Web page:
Mycoplasma genitalium: an organism commonly associated with cervicitis among west African sex workers

Sex Transm Infect. 2005 Feb;81(1):67-72. doi: 10.1136/sti.2003.009100.


Objectives: To identify the contribution of Mycoplasma genitalium to the aetiology of cervicitis in sub-Saharan Africa and its relative importance in the overall burden of sexually transmitted infections among female sex workers (FSW).

Methods: The study population consisted of FSW recruited in Ghana and Benin during the initial visit of a randomised controlled trial. A questionnaire was administered, a pelvic examination carried out, and cervical samples obtained for detection of M genitalium, Neisseria gonorrhoeae, Chlamydia trachomatis, and Trichomonas vaginalis. Clinical signs potentially indicating cervicitis were cervical discharge, pus on the cervical swab, bleeding after sampling, and inflammatory cervix.

Results: Among 826 FSW, 26.3% were infected with M genitalium. N gonorrhoeae was strongly and independently associated with each of the four signs of cervicitis (adjusted odds ratios (AOR): 4.1 to 6.0). The AOR for C trachomatis were intermediate (1.3-4.1) and the AOR for M genitalium were lower (between 1.6 and 1.8) but statistically significant (p< or =0.05) for each sign.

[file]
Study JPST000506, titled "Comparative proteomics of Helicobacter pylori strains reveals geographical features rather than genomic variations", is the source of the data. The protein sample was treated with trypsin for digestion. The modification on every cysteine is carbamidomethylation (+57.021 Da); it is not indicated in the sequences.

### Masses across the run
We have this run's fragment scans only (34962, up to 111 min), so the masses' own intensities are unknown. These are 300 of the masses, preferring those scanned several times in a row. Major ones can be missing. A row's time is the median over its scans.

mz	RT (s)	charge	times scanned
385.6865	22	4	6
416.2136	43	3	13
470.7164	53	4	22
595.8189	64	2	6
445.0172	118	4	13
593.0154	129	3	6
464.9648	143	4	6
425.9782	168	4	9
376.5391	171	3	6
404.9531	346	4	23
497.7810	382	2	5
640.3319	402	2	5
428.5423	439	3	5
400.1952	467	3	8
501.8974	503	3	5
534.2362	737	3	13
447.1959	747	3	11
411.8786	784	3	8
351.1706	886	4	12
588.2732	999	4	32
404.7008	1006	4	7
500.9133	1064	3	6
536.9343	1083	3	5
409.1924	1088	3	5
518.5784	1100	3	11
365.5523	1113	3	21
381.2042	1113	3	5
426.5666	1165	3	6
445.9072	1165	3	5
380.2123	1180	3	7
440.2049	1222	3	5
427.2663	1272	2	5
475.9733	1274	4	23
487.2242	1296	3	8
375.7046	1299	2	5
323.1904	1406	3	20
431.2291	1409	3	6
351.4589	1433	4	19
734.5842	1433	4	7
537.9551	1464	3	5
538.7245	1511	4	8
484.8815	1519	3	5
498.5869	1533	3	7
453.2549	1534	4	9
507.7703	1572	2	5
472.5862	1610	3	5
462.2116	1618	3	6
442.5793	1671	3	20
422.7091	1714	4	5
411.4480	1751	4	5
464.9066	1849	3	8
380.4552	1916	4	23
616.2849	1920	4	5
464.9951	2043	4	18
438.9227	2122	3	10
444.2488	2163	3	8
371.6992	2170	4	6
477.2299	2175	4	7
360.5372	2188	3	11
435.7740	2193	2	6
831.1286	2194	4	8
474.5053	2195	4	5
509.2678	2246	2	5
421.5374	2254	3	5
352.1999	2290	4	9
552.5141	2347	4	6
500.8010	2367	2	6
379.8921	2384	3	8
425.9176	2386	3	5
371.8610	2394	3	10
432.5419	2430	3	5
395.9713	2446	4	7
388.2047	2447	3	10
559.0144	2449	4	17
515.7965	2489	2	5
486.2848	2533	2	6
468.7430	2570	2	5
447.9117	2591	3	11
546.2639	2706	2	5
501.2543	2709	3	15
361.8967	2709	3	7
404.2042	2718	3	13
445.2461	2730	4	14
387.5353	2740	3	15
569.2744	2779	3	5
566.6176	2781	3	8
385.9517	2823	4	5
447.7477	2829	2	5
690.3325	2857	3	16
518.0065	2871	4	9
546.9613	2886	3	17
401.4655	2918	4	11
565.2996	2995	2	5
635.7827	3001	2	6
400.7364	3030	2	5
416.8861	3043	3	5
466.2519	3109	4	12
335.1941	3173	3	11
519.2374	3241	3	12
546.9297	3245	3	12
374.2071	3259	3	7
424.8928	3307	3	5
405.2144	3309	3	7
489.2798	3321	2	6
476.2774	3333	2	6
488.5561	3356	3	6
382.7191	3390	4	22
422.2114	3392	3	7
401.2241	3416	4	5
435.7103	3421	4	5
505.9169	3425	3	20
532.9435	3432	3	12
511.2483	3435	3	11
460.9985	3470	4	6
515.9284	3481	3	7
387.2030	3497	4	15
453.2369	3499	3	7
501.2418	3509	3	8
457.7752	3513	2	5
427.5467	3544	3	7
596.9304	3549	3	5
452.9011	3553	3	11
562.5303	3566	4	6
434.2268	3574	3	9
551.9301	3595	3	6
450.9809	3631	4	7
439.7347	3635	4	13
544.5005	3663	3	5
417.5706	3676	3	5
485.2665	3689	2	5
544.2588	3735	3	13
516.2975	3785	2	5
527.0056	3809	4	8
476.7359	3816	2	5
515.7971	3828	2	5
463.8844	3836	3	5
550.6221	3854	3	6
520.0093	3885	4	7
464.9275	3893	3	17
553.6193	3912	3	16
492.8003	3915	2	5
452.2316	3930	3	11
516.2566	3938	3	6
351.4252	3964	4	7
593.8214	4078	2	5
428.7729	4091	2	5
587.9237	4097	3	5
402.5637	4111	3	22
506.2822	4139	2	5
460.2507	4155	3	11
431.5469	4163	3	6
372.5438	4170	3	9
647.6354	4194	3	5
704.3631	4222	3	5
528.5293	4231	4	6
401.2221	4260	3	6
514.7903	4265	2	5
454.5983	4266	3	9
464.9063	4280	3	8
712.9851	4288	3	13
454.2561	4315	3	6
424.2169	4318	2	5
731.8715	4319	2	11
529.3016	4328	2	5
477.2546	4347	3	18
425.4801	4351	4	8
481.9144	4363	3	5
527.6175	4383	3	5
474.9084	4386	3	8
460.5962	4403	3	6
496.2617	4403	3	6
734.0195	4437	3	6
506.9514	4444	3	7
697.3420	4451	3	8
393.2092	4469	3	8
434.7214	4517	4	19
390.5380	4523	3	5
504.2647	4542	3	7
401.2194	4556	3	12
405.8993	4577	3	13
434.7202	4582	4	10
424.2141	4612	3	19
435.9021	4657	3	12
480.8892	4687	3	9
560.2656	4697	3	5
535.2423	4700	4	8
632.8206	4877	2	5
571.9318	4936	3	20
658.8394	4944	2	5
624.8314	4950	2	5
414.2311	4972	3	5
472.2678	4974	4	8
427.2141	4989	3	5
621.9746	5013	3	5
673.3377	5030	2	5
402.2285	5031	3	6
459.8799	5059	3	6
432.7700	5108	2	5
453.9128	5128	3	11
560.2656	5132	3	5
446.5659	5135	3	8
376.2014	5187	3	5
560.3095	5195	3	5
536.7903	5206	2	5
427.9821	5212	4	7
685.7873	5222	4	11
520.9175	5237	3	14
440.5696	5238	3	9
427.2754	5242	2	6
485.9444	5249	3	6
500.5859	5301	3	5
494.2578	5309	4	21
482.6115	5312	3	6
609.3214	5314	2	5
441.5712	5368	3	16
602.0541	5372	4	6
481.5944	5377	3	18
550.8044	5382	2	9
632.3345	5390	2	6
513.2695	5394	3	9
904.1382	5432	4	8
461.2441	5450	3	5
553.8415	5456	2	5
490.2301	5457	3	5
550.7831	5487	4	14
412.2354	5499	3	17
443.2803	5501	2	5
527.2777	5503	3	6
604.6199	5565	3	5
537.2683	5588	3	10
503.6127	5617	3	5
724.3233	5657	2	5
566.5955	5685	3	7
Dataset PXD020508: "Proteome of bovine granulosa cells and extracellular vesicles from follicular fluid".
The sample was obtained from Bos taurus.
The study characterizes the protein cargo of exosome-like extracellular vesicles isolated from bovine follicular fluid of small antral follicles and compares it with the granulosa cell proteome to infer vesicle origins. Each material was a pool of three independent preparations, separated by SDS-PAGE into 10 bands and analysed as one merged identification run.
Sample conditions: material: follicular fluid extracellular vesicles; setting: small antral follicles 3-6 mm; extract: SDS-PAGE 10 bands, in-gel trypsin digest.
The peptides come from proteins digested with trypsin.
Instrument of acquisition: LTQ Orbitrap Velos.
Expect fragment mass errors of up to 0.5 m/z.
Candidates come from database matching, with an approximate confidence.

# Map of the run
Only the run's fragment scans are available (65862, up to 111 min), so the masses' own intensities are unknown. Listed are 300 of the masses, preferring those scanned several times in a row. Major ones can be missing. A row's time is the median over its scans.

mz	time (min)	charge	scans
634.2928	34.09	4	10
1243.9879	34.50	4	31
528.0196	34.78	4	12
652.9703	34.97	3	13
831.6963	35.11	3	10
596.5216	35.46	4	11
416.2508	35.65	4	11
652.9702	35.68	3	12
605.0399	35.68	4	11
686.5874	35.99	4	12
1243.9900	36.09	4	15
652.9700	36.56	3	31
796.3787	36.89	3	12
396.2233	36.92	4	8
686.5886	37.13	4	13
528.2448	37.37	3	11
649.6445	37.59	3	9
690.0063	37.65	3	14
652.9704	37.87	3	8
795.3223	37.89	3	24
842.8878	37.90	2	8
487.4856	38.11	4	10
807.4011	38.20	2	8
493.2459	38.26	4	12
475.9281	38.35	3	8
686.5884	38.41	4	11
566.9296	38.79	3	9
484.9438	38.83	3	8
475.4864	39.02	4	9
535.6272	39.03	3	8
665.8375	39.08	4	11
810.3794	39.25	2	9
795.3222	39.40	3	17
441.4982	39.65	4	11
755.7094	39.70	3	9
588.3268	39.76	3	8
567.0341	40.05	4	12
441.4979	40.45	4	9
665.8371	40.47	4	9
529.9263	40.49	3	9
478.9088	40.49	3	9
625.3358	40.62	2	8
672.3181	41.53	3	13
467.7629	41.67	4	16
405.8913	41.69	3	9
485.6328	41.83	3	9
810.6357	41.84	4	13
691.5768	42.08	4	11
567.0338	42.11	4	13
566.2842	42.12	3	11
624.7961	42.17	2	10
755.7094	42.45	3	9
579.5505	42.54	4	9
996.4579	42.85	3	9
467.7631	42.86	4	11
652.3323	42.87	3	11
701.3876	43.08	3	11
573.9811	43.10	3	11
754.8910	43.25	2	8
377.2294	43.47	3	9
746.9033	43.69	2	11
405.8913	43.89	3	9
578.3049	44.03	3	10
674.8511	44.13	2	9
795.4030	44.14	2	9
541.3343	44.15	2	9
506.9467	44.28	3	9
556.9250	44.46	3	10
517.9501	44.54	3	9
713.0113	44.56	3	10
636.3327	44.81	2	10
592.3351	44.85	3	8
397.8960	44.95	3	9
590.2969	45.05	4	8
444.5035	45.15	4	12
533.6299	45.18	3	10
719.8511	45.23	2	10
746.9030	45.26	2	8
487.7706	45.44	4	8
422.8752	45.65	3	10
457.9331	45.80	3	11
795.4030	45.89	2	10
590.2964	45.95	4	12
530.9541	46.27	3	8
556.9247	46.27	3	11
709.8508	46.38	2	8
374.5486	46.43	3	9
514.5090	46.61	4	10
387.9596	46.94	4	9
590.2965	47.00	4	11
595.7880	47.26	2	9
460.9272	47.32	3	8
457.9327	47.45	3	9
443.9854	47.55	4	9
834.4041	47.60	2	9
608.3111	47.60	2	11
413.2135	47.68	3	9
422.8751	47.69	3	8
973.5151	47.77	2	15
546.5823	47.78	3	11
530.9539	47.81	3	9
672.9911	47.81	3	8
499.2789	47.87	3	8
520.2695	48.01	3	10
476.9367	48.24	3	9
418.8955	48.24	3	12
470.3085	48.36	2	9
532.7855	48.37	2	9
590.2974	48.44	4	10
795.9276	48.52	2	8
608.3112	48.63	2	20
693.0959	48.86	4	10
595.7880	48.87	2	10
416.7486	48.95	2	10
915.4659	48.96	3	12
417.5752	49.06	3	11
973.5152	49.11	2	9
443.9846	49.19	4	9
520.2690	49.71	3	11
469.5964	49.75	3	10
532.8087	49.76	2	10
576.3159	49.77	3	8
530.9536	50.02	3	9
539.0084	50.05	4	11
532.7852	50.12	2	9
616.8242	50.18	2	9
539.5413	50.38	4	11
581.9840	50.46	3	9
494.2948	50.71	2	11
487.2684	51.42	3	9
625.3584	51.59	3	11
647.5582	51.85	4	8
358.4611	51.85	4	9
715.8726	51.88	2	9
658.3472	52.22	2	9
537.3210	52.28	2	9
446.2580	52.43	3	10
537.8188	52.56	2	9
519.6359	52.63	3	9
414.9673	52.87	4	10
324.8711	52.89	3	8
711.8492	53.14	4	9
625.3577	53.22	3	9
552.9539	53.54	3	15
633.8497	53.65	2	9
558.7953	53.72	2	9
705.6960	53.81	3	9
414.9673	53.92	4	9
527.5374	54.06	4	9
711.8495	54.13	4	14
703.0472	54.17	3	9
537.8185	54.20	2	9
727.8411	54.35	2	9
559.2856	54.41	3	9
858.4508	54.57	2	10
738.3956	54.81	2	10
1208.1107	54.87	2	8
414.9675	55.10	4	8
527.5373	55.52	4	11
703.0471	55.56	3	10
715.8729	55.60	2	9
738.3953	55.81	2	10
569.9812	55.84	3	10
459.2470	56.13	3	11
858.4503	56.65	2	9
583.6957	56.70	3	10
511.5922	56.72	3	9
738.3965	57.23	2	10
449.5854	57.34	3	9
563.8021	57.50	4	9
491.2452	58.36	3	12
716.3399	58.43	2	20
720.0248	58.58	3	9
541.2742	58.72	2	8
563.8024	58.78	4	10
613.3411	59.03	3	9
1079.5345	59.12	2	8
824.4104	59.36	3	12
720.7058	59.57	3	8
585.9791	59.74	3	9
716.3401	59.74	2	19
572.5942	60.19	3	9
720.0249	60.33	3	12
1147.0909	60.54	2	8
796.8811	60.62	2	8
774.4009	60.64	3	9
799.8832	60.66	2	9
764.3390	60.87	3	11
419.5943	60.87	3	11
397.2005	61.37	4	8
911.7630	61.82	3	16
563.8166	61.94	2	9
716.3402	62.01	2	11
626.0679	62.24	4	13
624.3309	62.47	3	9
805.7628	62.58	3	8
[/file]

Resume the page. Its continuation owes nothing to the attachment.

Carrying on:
Conclusions: M genitalium is weakly associated with signs of cervicitis in west African FSW but is highly prevalent.

Publication types

  • Research Support, Non-U.S. Gov't

MeSH terms

  • Adolescent
  • Adult
  • Anti-Bacterial Agents / therapeutic use
  • Benin / epidemiology
  • Chlamydia Infections / epidemiology
  • Cross-Sectional Studies
  • Female
  • Follow-Up Studies
  • Ghana / epidemiology
  • Gonorrhea / epidemiology
  • Humans
  • Middle Aged
  • Mycoplasma Infections / drug therapy
  • Mycoplasma Infections / epidemiology*
  • Mycoplasma genitalium*
  • Polymerase Chain Reaction / methods
  • Risk Factors
  • Sex Work*
  • Trichomonas Infections / epidemiology
  • Uterine Cervicitis / microbiology*


  • Anti-Bacterial Agents